New York has expanded legal protections for people seeking and providing abortions in the state under legislation Governor Kathy Hochul signed on Monday.

The Democratic governor has been pushing for laws in anticipation of the U.S. Supreme Court likely to overturn its 1973 Roe v Wade decision, which established a constitutional right to abortion. A ruling that could weaken or end abortion protections is expected as early as this week, and abortion providers fear New York could see an increase in out-of-state residents.

“Today, we are taking action to protect our service providers from retaliatory actions by anti-abortion states and to ensure that New York will always be a safe haven for those seeking reproductive health care,” Hochul said.

Out-of-state residents accounted for nearly 9% – or 7,000 of approximately 79,000 abortions – performed in New York in 2019, according to the US Centers for Disease Control and Prevention. This is up from 5% – or about 4,700 out of 93,000 – in 2015.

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A new law protects abortion providers from arrest, extradition and prosecution in other states by prohibiting New York State and local courts and law enforcement agencies from cooperating in the most scenarios.

Under another law, people could sue for unlawful interference with their right to reproductive health care when other people or entities bring civil or criminal lawsuits against them for seeking, obtaining or providing abortions. .

And at a time when patients can receive virtual care, another new law will prevent insurers from taking action against New York healthcare providers who provide illegal reproductive services elsewhere.

The state health commissioner will also study the unmet health needs of pregnant women and the impact of unlicensed centers that offer certain pregnancy services and persuade women not to have abortions.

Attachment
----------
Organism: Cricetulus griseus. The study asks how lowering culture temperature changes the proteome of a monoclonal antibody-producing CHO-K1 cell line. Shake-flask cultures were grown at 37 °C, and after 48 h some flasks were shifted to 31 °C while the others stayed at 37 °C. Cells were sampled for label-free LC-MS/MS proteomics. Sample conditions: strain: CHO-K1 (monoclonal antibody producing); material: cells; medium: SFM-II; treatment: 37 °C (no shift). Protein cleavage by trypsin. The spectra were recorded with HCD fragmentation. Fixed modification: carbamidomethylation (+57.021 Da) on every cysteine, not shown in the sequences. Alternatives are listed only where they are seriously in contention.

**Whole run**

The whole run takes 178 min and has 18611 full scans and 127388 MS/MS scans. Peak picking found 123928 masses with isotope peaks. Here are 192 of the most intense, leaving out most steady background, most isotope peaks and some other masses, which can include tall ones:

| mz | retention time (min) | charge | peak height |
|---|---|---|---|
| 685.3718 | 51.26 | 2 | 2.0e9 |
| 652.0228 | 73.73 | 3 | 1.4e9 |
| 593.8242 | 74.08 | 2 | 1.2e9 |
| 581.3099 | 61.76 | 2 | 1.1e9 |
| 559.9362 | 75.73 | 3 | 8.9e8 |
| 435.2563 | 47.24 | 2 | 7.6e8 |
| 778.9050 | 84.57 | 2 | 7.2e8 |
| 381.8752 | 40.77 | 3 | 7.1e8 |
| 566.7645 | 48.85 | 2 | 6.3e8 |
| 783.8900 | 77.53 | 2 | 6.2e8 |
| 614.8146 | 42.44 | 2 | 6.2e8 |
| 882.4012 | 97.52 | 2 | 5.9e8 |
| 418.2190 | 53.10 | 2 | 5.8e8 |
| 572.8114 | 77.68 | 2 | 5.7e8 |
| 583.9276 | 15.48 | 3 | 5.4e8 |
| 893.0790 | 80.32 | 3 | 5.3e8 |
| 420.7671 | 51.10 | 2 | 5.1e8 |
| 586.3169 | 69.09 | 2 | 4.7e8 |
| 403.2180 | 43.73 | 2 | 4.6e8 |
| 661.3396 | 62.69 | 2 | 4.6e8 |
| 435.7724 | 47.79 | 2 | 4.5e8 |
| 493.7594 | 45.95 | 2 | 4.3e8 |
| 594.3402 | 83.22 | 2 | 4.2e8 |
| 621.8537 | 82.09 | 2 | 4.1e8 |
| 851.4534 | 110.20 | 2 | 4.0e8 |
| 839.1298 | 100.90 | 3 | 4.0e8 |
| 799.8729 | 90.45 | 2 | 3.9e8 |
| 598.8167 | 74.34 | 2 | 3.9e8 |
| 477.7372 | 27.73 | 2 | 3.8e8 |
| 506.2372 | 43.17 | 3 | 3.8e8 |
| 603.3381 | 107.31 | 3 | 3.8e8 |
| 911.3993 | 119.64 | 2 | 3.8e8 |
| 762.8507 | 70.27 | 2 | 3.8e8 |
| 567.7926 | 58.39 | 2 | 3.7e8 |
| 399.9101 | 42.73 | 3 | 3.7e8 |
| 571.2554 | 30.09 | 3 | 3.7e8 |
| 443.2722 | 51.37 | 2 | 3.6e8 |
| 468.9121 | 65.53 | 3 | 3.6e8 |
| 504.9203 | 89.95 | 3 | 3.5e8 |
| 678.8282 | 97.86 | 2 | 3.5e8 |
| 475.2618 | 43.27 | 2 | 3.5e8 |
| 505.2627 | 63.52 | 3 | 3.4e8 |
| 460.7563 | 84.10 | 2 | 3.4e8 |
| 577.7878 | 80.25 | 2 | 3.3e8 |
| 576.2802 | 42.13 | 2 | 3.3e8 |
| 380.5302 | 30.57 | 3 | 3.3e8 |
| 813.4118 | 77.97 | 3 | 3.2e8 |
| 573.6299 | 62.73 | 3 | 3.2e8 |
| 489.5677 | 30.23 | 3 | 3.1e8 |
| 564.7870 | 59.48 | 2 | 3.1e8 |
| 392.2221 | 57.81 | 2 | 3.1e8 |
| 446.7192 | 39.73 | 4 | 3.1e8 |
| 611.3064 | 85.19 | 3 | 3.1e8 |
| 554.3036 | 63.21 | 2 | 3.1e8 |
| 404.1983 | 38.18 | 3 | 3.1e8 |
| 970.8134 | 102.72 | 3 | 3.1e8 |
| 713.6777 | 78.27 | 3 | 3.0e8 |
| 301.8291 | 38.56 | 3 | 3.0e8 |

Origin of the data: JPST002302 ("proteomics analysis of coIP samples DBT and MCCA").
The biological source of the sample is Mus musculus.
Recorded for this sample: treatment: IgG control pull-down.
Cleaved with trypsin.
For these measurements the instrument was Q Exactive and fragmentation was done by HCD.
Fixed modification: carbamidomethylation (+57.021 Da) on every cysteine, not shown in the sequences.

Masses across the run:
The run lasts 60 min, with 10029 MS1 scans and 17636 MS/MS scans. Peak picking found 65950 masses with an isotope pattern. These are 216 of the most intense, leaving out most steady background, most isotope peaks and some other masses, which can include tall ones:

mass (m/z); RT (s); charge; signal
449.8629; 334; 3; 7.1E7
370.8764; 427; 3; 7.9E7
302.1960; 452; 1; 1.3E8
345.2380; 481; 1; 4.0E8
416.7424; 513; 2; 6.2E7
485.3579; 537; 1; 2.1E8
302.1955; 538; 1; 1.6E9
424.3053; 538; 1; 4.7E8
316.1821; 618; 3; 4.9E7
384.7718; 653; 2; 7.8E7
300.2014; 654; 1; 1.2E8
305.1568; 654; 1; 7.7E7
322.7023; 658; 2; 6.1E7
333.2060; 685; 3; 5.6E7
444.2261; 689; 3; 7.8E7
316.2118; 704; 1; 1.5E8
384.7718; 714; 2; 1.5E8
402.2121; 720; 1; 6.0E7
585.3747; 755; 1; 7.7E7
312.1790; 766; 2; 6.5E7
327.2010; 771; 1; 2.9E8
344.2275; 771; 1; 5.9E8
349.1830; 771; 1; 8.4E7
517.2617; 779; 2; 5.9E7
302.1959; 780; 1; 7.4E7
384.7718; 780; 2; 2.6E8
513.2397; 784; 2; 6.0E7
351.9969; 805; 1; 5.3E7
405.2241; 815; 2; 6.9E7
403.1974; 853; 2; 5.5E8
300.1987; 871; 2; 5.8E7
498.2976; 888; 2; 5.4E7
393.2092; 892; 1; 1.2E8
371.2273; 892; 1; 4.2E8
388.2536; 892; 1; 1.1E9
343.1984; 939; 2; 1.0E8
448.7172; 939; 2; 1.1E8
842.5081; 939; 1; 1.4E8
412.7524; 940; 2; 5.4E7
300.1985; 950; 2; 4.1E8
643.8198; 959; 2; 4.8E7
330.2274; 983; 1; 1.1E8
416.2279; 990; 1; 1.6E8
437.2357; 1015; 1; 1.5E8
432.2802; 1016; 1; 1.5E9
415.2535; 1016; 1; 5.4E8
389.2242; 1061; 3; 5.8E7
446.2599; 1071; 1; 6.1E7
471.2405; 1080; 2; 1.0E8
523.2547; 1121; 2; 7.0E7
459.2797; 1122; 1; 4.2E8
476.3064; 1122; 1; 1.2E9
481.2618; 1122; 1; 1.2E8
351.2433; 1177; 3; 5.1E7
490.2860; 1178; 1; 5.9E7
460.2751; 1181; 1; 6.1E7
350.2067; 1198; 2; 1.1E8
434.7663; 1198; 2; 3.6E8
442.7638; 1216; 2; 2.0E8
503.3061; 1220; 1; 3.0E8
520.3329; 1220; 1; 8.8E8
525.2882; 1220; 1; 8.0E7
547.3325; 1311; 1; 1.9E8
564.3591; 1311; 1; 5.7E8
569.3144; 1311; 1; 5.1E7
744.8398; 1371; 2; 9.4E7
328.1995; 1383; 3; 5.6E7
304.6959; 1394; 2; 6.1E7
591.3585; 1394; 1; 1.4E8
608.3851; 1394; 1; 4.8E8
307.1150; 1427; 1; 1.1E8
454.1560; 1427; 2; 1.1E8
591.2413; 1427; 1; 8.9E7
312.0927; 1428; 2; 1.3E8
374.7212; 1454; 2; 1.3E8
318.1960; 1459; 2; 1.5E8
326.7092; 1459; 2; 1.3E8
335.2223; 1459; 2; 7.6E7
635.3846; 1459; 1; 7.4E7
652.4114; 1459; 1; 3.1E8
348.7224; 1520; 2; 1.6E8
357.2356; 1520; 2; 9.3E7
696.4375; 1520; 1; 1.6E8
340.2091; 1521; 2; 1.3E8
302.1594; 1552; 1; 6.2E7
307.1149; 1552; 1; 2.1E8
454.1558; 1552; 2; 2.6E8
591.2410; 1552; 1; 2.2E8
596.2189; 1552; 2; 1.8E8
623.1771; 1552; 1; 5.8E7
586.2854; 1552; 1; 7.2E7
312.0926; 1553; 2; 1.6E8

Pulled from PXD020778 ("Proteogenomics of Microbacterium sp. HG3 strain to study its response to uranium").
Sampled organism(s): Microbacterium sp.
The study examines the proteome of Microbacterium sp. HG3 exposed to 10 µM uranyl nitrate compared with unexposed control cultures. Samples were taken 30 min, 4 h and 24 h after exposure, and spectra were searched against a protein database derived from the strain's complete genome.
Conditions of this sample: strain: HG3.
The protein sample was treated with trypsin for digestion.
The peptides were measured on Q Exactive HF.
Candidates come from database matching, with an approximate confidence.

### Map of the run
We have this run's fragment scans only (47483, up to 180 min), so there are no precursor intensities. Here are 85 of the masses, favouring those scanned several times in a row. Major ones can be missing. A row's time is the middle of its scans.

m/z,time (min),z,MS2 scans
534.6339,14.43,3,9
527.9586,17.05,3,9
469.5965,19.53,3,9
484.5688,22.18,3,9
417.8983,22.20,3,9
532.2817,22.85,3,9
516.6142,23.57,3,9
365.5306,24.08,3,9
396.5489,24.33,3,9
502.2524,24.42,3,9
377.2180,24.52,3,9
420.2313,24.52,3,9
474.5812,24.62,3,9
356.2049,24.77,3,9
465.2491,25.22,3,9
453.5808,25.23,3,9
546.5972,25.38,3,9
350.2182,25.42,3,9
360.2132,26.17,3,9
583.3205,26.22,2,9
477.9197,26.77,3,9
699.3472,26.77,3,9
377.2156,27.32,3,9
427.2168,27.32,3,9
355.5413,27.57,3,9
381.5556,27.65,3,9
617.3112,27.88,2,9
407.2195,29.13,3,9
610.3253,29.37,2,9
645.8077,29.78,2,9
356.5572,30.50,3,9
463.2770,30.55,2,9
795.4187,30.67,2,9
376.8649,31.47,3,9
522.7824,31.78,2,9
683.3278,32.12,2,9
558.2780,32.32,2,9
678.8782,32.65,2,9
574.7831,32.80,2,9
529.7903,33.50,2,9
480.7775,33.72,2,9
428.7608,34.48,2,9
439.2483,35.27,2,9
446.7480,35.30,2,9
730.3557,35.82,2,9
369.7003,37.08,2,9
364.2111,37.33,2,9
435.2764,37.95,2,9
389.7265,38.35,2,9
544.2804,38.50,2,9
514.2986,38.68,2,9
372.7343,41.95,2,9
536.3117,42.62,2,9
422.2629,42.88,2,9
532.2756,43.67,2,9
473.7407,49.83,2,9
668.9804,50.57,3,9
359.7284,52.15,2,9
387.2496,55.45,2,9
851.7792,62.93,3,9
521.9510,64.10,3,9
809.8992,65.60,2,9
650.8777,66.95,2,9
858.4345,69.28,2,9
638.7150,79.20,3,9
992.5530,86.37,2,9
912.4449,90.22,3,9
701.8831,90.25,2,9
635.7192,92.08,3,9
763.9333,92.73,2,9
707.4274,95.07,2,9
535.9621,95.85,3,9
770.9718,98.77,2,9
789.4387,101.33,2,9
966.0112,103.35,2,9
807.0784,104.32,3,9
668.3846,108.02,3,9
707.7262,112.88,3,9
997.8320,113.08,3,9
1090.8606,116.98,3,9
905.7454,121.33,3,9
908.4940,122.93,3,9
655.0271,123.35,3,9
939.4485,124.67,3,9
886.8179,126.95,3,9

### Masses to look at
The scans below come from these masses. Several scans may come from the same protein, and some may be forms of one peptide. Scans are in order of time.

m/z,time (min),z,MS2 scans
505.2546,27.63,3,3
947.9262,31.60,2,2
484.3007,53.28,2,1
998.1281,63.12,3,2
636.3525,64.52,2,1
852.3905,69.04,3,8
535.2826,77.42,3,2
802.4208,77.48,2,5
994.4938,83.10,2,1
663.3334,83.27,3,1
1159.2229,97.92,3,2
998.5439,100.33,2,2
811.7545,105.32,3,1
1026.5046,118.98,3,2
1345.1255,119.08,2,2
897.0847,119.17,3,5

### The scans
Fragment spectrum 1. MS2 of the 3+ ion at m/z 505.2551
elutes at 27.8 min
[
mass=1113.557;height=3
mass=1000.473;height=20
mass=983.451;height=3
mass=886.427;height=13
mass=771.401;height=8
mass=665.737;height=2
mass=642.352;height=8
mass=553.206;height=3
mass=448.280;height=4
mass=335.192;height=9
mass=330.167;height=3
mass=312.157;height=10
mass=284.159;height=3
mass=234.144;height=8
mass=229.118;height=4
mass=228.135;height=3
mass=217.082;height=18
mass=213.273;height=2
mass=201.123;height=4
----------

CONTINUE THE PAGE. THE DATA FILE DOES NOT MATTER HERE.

Laws protecting abortion providers and care take effect immediately.

In 90 days, another new law will allow abortion providers and patients to participate in an existing state program that allows people to protect their address.

The National Abortion Federation says death threats against abortion providers have more than doubled, from 92 in 2019 to 200 in 2020.

Hochul also plans to give abortion providers $35 million to expand services and make abortion providers safer because of the expected Supreme Court ruling.

Lawmakers enshrined Roe v Wade into state law in 2019, and Hochul wants to enshrine it in the state constitution.

The state constitution prohibits discrimination based on “race, color, creed, or religion.” Civil liberties groups and abortion providers have proposed an amendment banning discrimination based on factors ranging from “pregnancy and pregnancy outcomes” to sex and gender identity.

The legislature must approve any amendment within two years of a legislative session before sending it to voters.

Lawmakers are likely expected to launch the process in August to send it out to voters in 2023.

“I can’t say it will happen, but I’m open-minded,” Hochul said Monday.

New York Civil Liberties Union executive director Donna Lieberman said “right-wing” critics were delaying passage by arguing that the proposed amendment would infringe on religious freedoms.